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catmoon wrote:
He has business sense, yup. And he is not a lama, monk or Buddhist teacher.What I like about him is that he is introducing large numbers of people to Buddhist ideas. Along with his own ideas, that is. I think he serves the Buddhist community quite well, even if it is unintentional.

I agree.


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 Post subject: Re: Eckhart Tolle
PostPosted: Sun Jul 01, 2012 11:58 pm 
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I received "The power of now" as a gift and I read it. It was interesting with his experiences and all but when I was finished I felt that nothing informative was said. But many westerners like new-age stuff as it is soo in fashion and non-traditional.

What bothers me is when Buddhist ideas are served to the people by new-agers, mostly in a watered down form and the essential message is removed. Even if it serves as an introduction to Buddhism, it always seem they mix it with notions of monotheism and therefore is not Buddhism at all. I have seen my new-age friends exploring their spirituality but they want to unify everything in a superficial way. In essence, they get no further on any path because they stick to the feel-good religious ideas and never want the whole picture. In the end, I guess the are still Christians. Excuse my rant, please.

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PostPosted: Tue Dec 25, 2012 7:38 pm 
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What is the truth about Christmas?

In the history of Christianity, if you believe you are the sole possessor of the truth then that belief has the power to corrupt your actions, even to the point of insanity – whether it’s the Catholic Inquisition or a big shopping spree. The Truth is inseparable from who you are. If you look for it in ideas, beliefs, or even gifts from the store, you will be deceived every time.

The true meaning of Christmas is that the very Being that you are is Truth. This is what Jesus meant when he said, “I am the way and the truth and the life.”

Jesus speaks of the inner essence identity of every human being. Some Christian writers call this the “Christ within”. The real meaning of Christmas is to find that essential self that is universally experienced as the Christ within no matter what your cultural or religious upbringing is. As we approach the ceremonial date of the birth of Christ and as many of you gather with friends and family, perhaps standing in the silence of the Christ within can keep bringing you back to Being - the eternal life that Christ promised human kind.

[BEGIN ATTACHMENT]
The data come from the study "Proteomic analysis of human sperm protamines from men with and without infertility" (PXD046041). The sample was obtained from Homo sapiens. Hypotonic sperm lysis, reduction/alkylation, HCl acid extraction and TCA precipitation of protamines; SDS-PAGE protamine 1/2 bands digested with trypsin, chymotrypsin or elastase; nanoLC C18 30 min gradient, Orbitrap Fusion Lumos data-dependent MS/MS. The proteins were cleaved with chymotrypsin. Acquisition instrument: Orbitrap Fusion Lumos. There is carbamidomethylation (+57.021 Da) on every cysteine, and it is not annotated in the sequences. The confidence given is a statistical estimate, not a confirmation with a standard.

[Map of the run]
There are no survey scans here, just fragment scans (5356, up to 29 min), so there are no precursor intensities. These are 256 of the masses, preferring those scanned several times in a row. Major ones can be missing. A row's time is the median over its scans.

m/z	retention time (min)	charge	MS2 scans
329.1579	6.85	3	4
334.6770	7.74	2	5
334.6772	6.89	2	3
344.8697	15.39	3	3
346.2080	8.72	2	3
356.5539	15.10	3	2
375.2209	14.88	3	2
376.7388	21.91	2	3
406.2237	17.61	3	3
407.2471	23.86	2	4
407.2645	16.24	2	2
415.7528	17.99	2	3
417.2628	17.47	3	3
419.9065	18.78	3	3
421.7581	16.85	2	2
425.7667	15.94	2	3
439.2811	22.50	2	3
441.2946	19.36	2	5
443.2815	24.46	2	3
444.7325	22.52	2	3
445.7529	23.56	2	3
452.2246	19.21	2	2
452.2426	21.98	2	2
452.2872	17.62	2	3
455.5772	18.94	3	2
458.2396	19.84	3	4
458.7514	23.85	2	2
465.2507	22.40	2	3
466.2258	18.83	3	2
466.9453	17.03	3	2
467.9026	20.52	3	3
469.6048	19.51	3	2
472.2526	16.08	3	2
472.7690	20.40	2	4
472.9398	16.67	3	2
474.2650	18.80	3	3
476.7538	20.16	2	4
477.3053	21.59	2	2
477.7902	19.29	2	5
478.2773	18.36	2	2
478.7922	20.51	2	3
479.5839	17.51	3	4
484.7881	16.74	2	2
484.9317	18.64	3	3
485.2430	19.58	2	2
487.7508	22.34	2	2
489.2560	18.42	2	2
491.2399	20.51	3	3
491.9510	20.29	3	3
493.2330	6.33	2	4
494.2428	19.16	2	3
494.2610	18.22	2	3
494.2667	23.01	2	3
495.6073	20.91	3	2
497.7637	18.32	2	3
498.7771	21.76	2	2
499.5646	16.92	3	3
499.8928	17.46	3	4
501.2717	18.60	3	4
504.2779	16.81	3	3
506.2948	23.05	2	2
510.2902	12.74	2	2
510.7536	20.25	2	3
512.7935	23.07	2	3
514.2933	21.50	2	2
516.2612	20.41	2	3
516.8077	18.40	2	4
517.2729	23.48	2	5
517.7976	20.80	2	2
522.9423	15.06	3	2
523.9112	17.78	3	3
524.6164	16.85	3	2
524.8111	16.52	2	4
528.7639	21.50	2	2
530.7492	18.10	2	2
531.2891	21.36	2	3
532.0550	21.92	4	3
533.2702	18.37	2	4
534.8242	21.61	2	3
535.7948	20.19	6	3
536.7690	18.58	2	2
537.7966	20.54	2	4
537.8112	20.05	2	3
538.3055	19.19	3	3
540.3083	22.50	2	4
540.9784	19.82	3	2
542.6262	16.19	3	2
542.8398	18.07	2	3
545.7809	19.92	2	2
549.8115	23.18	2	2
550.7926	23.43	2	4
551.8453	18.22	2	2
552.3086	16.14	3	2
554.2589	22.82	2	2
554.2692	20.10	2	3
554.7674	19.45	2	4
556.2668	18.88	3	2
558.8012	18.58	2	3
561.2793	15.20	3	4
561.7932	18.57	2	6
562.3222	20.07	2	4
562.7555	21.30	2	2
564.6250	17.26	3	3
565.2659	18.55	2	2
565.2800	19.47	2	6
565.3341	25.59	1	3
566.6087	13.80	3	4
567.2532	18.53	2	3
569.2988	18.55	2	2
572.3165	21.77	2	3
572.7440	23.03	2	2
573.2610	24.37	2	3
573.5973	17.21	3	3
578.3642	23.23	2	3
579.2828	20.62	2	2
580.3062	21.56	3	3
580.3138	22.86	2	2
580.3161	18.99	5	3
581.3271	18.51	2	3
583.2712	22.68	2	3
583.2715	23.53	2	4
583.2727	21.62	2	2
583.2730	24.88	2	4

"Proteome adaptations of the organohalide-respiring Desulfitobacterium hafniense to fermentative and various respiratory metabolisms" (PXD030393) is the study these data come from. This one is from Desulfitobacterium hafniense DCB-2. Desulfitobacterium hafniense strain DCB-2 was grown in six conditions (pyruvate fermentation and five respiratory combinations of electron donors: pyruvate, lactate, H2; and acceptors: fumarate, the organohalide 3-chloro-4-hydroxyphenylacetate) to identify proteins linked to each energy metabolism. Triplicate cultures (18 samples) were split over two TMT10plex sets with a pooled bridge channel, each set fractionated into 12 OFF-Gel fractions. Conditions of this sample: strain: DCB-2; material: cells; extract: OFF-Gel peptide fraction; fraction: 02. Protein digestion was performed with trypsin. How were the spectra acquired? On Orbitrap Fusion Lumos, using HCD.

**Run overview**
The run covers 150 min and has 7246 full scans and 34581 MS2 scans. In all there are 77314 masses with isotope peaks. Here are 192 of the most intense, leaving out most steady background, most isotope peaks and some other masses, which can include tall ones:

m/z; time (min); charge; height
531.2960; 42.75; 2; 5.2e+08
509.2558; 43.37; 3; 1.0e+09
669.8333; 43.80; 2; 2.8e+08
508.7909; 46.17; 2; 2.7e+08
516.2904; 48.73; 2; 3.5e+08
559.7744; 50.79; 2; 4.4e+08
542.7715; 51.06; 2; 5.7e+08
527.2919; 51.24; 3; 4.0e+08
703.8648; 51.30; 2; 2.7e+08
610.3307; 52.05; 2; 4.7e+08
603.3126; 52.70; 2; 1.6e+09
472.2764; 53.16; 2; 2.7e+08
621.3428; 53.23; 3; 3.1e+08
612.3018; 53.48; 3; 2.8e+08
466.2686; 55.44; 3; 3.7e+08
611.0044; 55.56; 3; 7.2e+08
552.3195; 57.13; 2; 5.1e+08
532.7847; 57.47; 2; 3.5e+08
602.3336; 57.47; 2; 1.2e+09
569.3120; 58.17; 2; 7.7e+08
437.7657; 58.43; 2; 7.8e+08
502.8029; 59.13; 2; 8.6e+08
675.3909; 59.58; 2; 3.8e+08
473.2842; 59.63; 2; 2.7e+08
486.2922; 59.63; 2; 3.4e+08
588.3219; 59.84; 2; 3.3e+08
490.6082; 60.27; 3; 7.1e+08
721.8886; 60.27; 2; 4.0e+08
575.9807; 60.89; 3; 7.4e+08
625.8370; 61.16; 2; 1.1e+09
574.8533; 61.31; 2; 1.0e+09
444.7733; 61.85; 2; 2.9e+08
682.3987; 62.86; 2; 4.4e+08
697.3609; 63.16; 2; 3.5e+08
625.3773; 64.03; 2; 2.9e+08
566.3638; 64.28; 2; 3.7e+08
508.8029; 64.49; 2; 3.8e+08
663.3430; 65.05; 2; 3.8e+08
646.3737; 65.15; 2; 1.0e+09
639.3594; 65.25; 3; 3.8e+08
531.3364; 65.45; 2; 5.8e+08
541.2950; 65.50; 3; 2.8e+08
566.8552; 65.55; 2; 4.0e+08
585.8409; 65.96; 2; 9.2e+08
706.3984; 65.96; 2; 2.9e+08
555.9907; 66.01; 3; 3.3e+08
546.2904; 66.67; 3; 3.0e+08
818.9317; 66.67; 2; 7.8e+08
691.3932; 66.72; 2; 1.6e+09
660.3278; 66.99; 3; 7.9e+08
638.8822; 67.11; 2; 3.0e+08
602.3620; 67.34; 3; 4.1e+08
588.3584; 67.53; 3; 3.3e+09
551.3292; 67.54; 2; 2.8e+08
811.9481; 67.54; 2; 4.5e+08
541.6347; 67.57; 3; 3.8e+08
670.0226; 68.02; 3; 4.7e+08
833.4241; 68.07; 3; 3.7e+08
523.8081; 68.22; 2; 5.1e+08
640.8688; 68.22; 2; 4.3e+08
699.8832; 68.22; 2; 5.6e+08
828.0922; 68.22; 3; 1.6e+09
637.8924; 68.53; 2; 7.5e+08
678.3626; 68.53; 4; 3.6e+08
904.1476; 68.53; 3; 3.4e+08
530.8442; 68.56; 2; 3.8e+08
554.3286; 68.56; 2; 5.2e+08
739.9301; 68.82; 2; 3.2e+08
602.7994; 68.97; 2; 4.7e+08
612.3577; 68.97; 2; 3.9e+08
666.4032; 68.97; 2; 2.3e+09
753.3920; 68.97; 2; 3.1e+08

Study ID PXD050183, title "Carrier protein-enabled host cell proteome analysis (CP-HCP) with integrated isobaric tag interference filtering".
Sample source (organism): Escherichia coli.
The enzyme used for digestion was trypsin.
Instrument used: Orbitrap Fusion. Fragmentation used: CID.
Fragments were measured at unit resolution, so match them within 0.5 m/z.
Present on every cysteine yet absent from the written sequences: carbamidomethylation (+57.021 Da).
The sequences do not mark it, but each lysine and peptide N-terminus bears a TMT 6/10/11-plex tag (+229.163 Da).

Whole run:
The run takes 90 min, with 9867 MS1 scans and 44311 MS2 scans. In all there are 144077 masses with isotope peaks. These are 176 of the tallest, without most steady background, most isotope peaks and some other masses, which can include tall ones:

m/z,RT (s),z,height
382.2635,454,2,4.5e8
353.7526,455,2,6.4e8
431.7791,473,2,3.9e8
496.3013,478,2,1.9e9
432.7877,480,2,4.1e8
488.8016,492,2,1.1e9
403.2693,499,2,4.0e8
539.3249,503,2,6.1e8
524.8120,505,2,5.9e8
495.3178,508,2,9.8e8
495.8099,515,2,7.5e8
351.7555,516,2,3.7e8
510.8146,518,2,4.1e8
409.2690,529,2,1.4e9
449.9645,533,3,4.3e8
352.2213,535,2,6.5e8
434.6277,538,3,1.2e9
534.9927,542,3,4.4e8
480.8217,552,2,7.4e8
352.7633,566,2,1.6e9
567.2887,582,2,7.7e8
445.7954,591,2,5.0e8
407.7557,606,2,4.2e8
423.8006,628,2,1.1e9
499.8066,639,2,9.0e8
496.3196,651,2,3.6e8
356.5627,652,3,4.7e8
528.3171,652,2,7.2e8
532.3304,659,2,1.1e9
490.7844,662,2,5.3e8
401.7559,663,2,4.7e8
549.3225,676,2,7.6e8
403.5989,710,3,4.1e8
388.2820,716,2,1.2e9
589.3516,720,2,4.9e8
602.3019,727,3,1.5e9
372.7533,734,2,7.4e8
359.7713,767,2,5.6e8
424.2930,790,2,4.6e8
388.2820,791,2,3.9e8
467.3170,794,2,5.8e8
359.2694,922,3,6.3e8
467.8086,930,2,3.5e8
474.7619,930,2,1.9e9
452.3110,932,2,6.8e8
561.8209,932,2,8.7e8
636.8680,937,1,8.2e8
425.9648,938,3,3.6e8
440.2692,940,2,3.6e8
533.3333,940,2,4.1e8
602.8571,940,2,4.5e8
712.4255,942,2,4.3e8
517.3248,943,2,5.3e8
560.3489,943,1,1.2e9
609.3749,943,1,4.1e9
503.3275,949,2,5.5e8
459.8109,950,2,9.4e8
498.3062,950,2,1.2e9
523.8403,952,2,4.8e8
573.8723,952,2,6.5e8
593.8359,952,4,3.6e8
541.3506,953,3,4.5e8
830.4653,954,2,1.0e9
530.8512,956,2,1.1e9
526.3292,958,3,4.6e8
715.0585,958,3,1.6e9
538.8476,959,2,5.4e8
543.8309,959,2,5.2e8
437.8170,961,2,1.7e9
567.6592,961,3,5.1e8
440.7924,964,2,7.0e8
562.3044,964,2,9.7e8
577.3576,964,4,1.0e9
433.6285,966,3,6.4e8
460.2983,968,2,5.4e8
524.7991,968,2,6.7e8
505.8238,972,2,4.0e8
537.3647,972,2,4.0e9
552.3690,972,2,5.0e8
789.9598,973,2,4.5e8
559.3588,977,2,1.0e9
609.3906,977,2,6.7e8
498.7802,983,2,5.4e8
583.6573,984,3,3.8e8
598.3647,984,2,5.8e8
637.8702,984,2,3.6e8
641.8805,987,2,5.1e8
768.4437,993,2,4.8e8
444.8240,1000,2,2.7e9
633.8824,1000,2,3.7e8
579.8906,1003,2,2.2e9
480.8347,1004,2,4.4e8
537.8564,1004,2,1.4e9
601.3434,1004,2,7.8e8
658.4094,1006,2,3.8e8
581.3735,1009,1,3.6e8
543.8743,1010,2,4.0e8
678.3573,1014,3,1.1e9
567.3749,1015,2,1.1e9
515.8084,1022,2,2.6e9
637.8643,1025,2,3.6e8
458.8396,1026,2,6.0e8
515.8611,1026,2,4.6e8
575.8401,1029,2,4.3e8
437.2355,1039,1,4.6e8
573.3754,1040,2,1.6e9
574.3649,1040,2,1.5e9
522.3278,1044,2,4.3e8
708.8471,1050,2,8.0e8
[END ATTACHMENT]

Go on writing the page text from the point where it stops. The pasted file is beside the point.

I find this very Buddhist. :smile:

*As Eckhart has been said to have found alot of his teachings from the Zen tradition I placed this here, no disrespect intended. Feel free to move this if it is not appropriate.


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PostPosted: Tue Dec 25, 2012 9:28 pm 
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Celebrating Saint Nicholas of the Nicolaites (on December 6th) can be a wonderful time. The Nicolaites taught the only way to salvation lay through frequent sexual intercourse.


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PostPosted: Tue Dec 25, 2012 9:40 pm 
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songhill wrote:
Celebrating Saint Nicholas of the Nicolaites (on December 6th) can be a wonderful time. The Nicolaites taught the only way to salvation lay through frequent sexual intercourse.


Are you saying that Santa comes more than once a year?!? :spy:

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PostPosted: Wed Dec 26, 2012 5:52 am 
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Eckhart Tolle has been heavily influenced by the buddha and advaita although he'd never admit to it. Joining forces with Oprah it's become a well publicized business and he's raking it in!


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PostPosted: Wed Dec 26, 2012 9:36 am 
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futerko wrote:
songhill wrote:
Celebrating Saint Nicholas of the Nicolaites (on December 6th) can be a wonderful time. The Nicolaites taught the only way to salvation lay through frequent sexual intercourse.


Are you saying that Santa comes more than once a year?!? :spy:



Omg you guys. Harrrumph.